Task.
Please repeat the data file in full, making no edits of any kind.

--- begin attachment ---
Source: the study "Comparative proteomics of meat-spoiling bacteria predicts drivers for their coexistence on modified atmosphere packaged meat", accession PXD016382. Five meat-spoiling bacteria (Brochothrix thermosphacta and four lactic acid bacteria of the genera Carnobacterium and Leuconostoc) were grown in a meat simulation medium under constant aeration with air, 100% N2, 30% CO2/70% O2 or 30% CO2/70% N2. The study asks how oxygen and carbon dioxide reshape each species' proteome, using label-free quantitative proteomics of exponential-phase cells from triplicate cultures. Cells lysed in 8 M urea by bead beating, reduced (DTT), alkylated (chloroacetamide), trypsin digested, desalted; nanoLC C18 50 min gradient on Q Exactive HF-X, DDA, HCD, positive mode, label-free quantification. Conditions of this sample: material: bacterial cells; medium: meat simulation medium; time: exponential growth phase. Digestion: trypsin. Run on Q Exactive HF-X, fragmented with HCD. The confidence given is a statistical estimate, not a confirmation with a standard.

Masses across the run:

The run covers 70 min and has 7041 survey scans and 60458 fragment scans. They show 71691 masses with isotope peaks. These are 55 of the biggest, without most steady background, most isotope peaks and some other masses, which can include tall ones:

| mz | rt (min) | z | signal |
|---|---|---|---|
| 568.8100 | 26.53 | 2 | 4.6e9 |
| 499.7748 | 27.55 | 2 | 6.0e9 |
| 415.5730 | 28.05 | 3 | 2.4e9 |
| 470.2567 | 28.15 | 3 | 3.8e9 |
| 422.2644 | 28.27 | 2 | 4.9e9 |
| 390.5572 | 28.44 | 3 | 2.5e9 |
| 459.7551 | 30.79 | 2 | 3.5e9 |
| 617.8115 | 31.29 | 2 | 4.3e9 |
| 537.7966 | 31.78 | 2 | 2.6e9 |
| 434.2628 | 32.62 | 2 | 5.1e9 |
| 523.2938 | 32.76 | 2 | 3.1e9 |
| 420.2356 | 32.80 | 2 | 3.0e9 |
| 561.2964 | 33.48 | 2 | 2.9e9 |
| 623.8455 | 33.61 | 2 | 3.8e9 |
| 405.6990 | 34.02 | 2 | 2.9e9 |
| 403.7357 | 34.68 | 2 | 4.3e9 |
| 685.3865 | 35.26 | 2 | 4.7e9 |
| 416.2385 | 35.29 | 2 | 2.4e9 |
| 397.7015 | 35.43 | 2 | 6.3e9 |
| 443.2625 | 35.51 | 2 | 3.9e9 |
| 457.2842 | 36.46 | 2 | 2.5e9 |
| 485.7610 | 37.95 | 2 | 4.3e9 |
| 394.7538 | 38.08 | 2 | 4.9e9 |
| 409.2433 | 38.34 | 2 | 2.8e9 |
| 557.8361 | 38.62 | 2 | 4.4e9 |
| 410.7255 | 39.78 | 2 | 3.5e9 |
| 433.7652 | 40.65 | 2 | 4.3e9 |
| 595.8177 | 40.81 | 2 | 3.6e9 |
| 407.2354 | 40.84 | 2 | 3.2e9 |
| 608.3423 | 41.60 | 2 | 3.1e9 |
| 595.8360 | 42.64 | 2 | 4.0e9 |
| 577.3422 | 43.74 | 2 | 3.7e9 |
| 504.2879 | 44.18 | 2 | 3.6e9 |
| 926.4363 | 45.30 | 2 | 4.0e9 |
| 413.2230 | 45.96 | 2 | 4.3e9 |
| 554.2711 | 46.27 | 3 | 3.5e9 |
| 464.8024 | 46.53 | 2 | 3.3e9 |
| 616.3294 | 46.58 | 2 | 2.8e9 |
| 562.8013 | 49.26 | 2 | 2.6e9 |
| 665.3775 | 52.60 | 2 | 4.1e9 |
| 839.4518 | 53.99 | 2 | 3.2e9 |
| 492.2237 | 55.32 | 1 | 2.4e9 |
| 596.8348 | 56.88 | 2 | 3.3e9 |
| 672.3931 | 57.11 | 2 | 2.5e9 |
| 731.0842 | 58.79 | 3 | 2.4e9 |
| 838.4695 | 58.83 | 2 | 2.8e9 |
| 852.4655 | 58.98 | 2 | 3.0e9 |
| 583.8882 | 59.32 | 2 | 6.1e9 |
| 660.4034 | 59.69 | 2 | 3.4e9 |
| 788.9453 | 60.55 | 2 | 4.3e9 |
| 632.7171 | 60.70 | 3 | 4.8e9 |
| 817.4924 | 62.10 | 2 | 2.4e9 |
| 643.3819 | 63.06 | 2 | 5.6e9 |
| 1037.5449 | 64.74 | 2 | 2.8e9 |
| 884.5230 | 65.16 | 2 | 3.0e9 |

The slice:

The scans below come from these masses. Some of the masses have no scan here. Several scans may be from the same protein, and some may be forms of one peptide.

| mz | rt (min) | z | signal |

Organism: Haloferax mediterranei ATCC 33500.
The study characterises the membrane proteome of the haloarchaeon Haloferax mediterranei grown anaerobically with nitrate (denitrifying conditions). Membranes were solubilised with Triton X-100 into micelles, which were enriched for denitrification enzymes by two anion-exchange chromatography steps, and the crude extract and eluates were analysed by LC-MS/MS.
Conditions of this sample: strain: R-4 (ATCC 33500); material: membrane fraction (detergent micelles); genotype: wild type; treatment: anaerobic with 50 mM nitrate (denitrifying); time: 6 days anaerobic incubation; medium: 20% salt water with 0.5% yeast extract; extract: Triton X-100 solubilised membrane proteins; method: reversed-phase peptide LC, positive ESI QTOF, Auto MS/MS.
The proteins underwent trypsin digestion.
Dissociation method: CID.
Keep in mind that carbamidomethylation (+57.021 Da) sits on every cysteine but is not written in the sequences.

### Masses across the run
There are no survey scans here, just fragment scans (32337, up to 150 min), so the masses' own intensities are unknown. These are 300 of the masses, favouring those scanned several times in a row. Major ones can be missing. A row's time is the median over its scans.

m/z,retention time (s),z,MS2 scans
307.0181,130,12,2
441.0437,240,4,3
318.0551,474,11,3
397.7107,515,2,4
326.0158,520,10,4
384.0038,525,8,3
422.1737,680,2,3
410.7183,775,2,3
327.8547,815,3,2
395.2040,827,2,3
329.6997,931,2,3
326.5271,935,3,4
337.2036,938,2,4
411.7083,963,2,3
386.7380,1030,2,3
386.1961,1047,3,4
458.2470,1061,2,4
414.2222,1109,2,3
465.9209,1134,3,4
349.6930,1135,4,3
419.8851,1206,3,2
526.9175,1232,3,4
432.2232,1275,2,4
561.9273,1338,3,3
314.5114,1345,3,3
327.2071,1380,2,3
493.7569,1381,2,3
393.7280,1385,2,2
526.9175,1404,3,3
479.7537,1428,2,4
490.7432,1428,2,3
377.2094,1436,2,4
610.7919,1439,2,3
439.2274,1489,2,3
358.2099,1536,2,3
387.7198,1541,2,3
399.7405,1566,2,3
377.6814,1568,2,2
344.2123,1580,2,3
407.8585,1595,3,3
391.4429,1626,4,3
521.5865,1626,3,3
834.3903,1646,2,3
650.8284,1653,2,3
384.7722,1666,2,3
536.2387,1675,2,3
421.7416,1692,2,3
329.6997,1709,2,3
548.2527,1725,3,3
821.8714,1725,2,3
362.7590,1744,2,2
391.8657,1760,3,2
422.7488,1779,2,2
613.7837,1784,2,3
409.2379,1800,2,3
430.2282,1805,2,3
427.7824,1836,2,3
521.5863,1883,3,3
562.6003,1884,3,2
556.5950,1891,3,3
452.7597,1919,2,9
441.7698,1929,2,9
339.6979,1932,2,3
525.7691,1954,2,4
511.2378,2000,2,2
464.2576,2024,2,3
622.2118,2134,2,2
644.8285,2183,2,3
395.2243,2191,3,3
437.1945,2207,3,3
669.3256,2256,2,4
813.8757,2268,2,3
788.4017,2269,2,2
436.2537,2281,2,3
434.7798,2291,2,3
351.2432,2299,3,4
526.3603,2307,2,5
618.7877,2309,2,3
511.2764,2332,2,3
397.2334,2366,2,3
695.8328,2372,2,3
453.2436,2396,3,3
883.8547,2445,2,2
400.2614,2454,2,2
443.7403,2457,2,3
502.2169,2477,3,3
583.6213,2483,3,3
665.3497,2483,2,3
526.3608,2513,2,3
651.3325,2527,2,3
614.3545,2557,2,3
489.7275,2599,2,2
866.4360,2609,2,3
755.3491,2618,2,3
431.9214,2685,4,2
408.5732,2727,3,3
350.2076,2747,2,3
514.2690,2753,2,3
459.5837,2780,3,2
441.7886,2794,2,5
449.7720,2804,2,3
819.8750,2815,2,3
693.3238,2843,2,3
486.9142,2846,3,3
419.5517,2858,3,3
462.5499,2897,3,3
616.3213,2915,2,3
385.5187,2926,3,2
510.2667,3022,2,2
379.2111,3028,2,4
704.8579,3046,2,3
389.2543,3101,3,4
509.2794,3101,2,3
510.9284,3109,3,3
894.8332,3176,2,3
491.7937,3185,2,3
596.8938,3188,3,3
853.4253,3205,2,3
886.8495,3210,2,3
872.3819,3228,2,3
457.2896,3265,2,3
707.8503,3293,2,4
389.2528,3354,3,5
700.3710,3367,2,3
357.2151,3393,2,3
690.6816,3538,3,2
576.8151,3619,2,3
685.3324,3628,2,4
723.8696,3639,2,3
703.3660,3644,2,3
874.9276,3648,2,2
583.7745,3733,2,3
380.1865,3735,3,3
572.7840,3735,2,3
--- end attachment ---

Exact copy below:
Source: the study "Comparative proteomics of meat-spoiling bacteria predicts drivers for their coexistence on modified atmosphere packaged meat", accession PXD016382. Five meat-spoiling bacteria (Brochothrix thermosphacta and four lactic acid bacteria of the genera Carnobacterium and Leuconostoc) were grown in a meat simulation medium under constant aeration with air, 100% N2, 30% CO2/70% O2 or 30% CO2/70% N2. The study asks how oxygen and carbon dioxide reshape each species' proteome, using label-free quantitative proteomics of exponential-phase cells from triplicate cultures. Cells lysed in 8 M urea by bead beating, reduced (DTT), alkylated (chloroacetamide), trypsin digested, desalted; nanoLC C18 50 min gradient on Q Exactive HF-X, DDA, HCD, positive mode, label-free quantification. Conditions of this sample: material: bacterial cells; medium: meat simulation medium; time: exponential growth phase. Digestion: trypsin. Run on Q Exactive HF-X, fragmented with HCD. The confidence given is a statistical estimate, not a confirmation with a standard.

Masses across the run:

The run covers 70 min and has 7041 survey scans and 60458 fragment scans. They show 71691 masses with isotope peaks. These are 55 of the biggest, without most steady background, most isotope peaks and some other masses, which can include tall ones:

| mz | rt (min) | z | signal |
|---|---|---|---|
| 568.8100 | 26.53 | 2 | 4.6e9 |
| 499.7748 | 27.55 | 2 | 6.0e9 |
| 415.5730 | 28.05 | 3 | 2.4e9 |
| 470.2567 | 28.15 | 3 | 3.8e9 |
| 422.2644 | 28.27 | 2 | 4.9e9 |
| 390.5572 | 28.44 | 3 | 2.5e9 |
| 459.7551 | 30.79 | 2 | 3.5e9 |
| 617.8115 | 31.29 | 2 | 4.3e9 |
| 537.7966 | 31.78 | 2 | 2.6e9 |
| 434.2628 | 32.62 | 2 | 5.1e9 |
| 523.2938 | 32.76 | 2 | 3.1e9 |
| 420.2356 | 32.80 | 2 | 3.0e9 |
| 561.2964 | 33.48 | 2 | 2.9e9 |
| 623.8455 | 33.61 | 2 | 3.8e9 |
| 405.6990 | 34.02 | 2 | 2.9e9 |
| 403.7357 | 34.68 | 2 | 4.3e9 |
| 685.3865 | 35.26 | 2 | 4.7e9 |
| 416.2385 | 35.29 | 2 | 2.4e9 |
| 397.7015 | 35.43 | 2 | 6.3e9 |
| 443.2625 | 35.51 | 2 | 3.9e9 |
| 457.2842 | 36.46 | 2 | 2.5e9 |
| 485.7610 | 37.95 | 2 | 4.3e9 |
| 394.7538 | 38.08 | 2 | 4.9e9 |
| 409.2433 | 38.34 | 2 | 2.8e9 |
| 557.8361 | 38.62 | 2 | 4.4e9 |
| 410.7255 | 39.78 | 2 | 3.5e9 |
| 433.7652 | 40.65 | 2 | 4.3e9 |
| 595.8177 | 40.81 | 2 | 3.6e9 |
| 407.2354 | 40.84 | 2 | 3.2e9 |
| 608.3423 | 41.60 | 2 | 3.1e9 |
| 595.8360 | 42.64 | 2 | 4.0e9 |
| 577.3422 | 43.74 | 2 | 3.7e9 |
| 504.2879 | 44.18 | 2 | 3.6e9 |
| 926.4363 | 45.30 | 2 | 4.0e9 |
| 413.2230 | 45.96 | 2 | 4.3e9 |
| 554.2711 | 46.27 | 3 | 3.5e9 |
| 464.8024 | 46.53 | 2 | 3.3e9 |
| 616.3294 | 46.58 | 2 | 2.8e9 |
| 562.8013 | 49.26 | 2 | 2.6e9 |
| 665.3775 | 52.60 | 2 | 4.1e9 |
| 839.4518 | 53.99 | 2 | 3.2e9 |
| 492.2237 | 55.32 | 1 | 2.4e9 |
| 596.8348 | 56.88 | 2 | 3.3e9 |
| 672.3931 | 57.11 | 2 | 2.5e9 |
| 731.0842 | 58.79 | 3 | 2.4e9 |
| 838.4695 | 58.83 | 2 | 2.8e9 |
| 852.4655 | 58.98 | 2 | 3.0e9 |
| 583.8882 | 59.32 | 2 | 6.1e9 |
| 660.4034 | 59.69 | 2 | 3.4e9 |
| 788.9453 | 60.55 | 2 | 4.3e9 |
| 632.7171 | 60.70 | 3 | 4.8e9 |
| 817.4924 | 62.10 | 2 | 2.4e9 |
| 643.3819 | 63.06 | 2 | 5.6e9 |
| 1037.5449 | 64.74 | 2 | 2.8e9 |
| 884.5230 | 65.16 | 2 | 3.0e9 |

The slice:

The scans below come from these masses. Some of the masses have no scan here. Several scans may be from the same protein, and some may be forms of one peptide.

| mz | rt (min) | z | signal |

Organism: Haloferax mediterranei ATCC 33500.
The study characterises the membrane proteome of the haloarchaeon Haloferax mediterranei grown anaerobically with nitrate (denitrifying conditions). Membranes were solubilised with Triton X-100 into micelles, which were enriched for denitrification enzymes by two anion-exchange chromatography steps, and the crude extract and eluates were analysed by LC-MS/MS.
Conditions of this sample: strain: R-4 (ATCC 33500); material: membrane fraction (detergent micelles); genotype: wild type; treatment: anaerobic with 50 mM nitrate (denitrifying); time: 6 days anaerobic incubation; medium: 20% salt water with 0.5% yeast extract; extract: Triton X-100 solubilised membrane proteins; method: reversed-phase peptide LC, positive ESI QTOF, Auto MS/MS.
The proteins underwent trypsin digestion.
Dissociation method: CID.
Keep in mind that carbamidomethylation (+57.021 Da) sits on every cysteine but is not written in the sequences.

### Masses across the run
There are no survey scans here, just fragment scans (32337, up to 150 min), so the masses' own intensities are unknown. These are 300 of the masses, favouring those scanned several times in a row. Major ones can be missing. A row's time is the median over its scans.

m/z,retention time (s),z,MS2 scans
307.0181,130,12,2
441.0437,240,4,3
318.0551,474,11,3
397.7107,515,2,4
326.0158,520,10,4
384.0038,525,8,3
422.1737,680,2,3
410.7183,775,2,3
327.8547,815,3,2
395.2040,827,2,3
329.6997,931,2,3
326.5271,935,3,4
337.2036,938,2,4
411.7083,963,2,3
386.7380,1030,2,3
386.1961,1047,3,4
458.2470,1061,2,4
414.2222,1109,2,3
465.9209,1134,3,4
349.6930,1135,4,3
419.8851,1206,3,2
526.9175,1232,3,4
432.2232,1275,2,4
561.9273,1338,3,3
314.5114,1345,3,3
327.2071,1380,2,3
493.7569,1381,2,3
393.7280,1385,2,2
526.9175,1404,3,3
479.7537,1428,2,4
490.7432,1428,2,3
377.2094,1436,2,4
610.7919,1439,2,3
439.2274,1489,2,3
358.2099,1536,2,3
387.7198,1541,2,3
399.7405,1566,2,3
377.6814,1568,2,2
344.2123,1580,2,3
407.8585,1595,3,3
391.4429,1626,4,3
521.5865,1626,3,3
834.3903,1646,2,3
650.8284,1653,2,3
384.7722,1666,2,3
536.2387,1675,2,3
421.7416,1692,2,3
329.6997,1709,2,3
548.2527,1725,3,3
821.8714,1725,2,3
362.7590,1744,2,2
391.8657,1760,3,2
422.7488,1779,2,2
613.7837,1784,2,3
409.2379,1800,2,3
430.2282,1805,2,3
427.7824,1836,2,3
521.5863,1883,3,3
562.6003,1884,3,2
556.5950,1891,3,3
452.7597,1919,2,9
441.7698,1929,2,9
339.6979,1932,2,3
525.7691,1954,2,4
511.2378,2000,2,2
464.2576,2024,2,3
622.2118,2134,2,2
644.8285,2183,2,3
395.2243,2191,3,3
437.1945,2207,3,3
669.3256,2256,2,4
813.8757,2268,2,3
788.4017,2269,2,2
436.2537,2281,2,3
434.7798,2291,2,3
351.2432,2299,3,4
526.3603,2307,2,5
618.7877,2309,2,3
511.2764,2332,2,3
397.2334,2366,2,3
695.8328,2372,2,3
453.2436,2396,3,3
883.8547,2445,2,2
400.2614,2454,2,2
443.7403,2457,2,3
502.2169,2477,3,3
583.6213,2483,3,3
665.3497,2483,2,3
526.3608,2513,2,3
651.3325,2527,2,3
614.3545,2557,2,3
489.7275,2599,2,2
866.4360,2609,2,3
755.3491,2618,2,3
431.9214,2685,4,2
408.5732,2727,3,3
350.2076,2747,2,3
514.2690,2753,2,3
459.5837,2780,3,2
441.7886,2794,2,5
449.7720,2804,2,3
819.8750,2815,2,3
693.3238,2843,2,3
486.9142,2846,3,3
419.5517,2858,3,3
462.5499,2897,3,3
616.3213,2915,2,3
385.5187,2926,3,2
510.2667,3022,2,2
379.2111,3028,2,4
704.8579,3046,2,3
389.2543,3101,3,4
509.2794,3101,2,3
510.9284,3109,3,3
894.8332,3176,2,3
491.7937,3185,2,3
596.8938,3188,3,3
853.4253,3205,2,3
886.8495,3210,2,3
872.3819,3228,2,3
457.2896,3265,2,3
707.8503,3293,2,4
389.2528,3354,3,5
700.3710,3367,2,3
357.2151,3393,2,3
690.6816,3538,3,2
576.8151,3619,2,3
685.3324,3628,2,4
723.8696,3639,2,3
703.3660,3644,2,3
874.9276,3648,2,2
583.7745,3733,2,3
380.1865,3735,3,3
572.7840,3735,2,3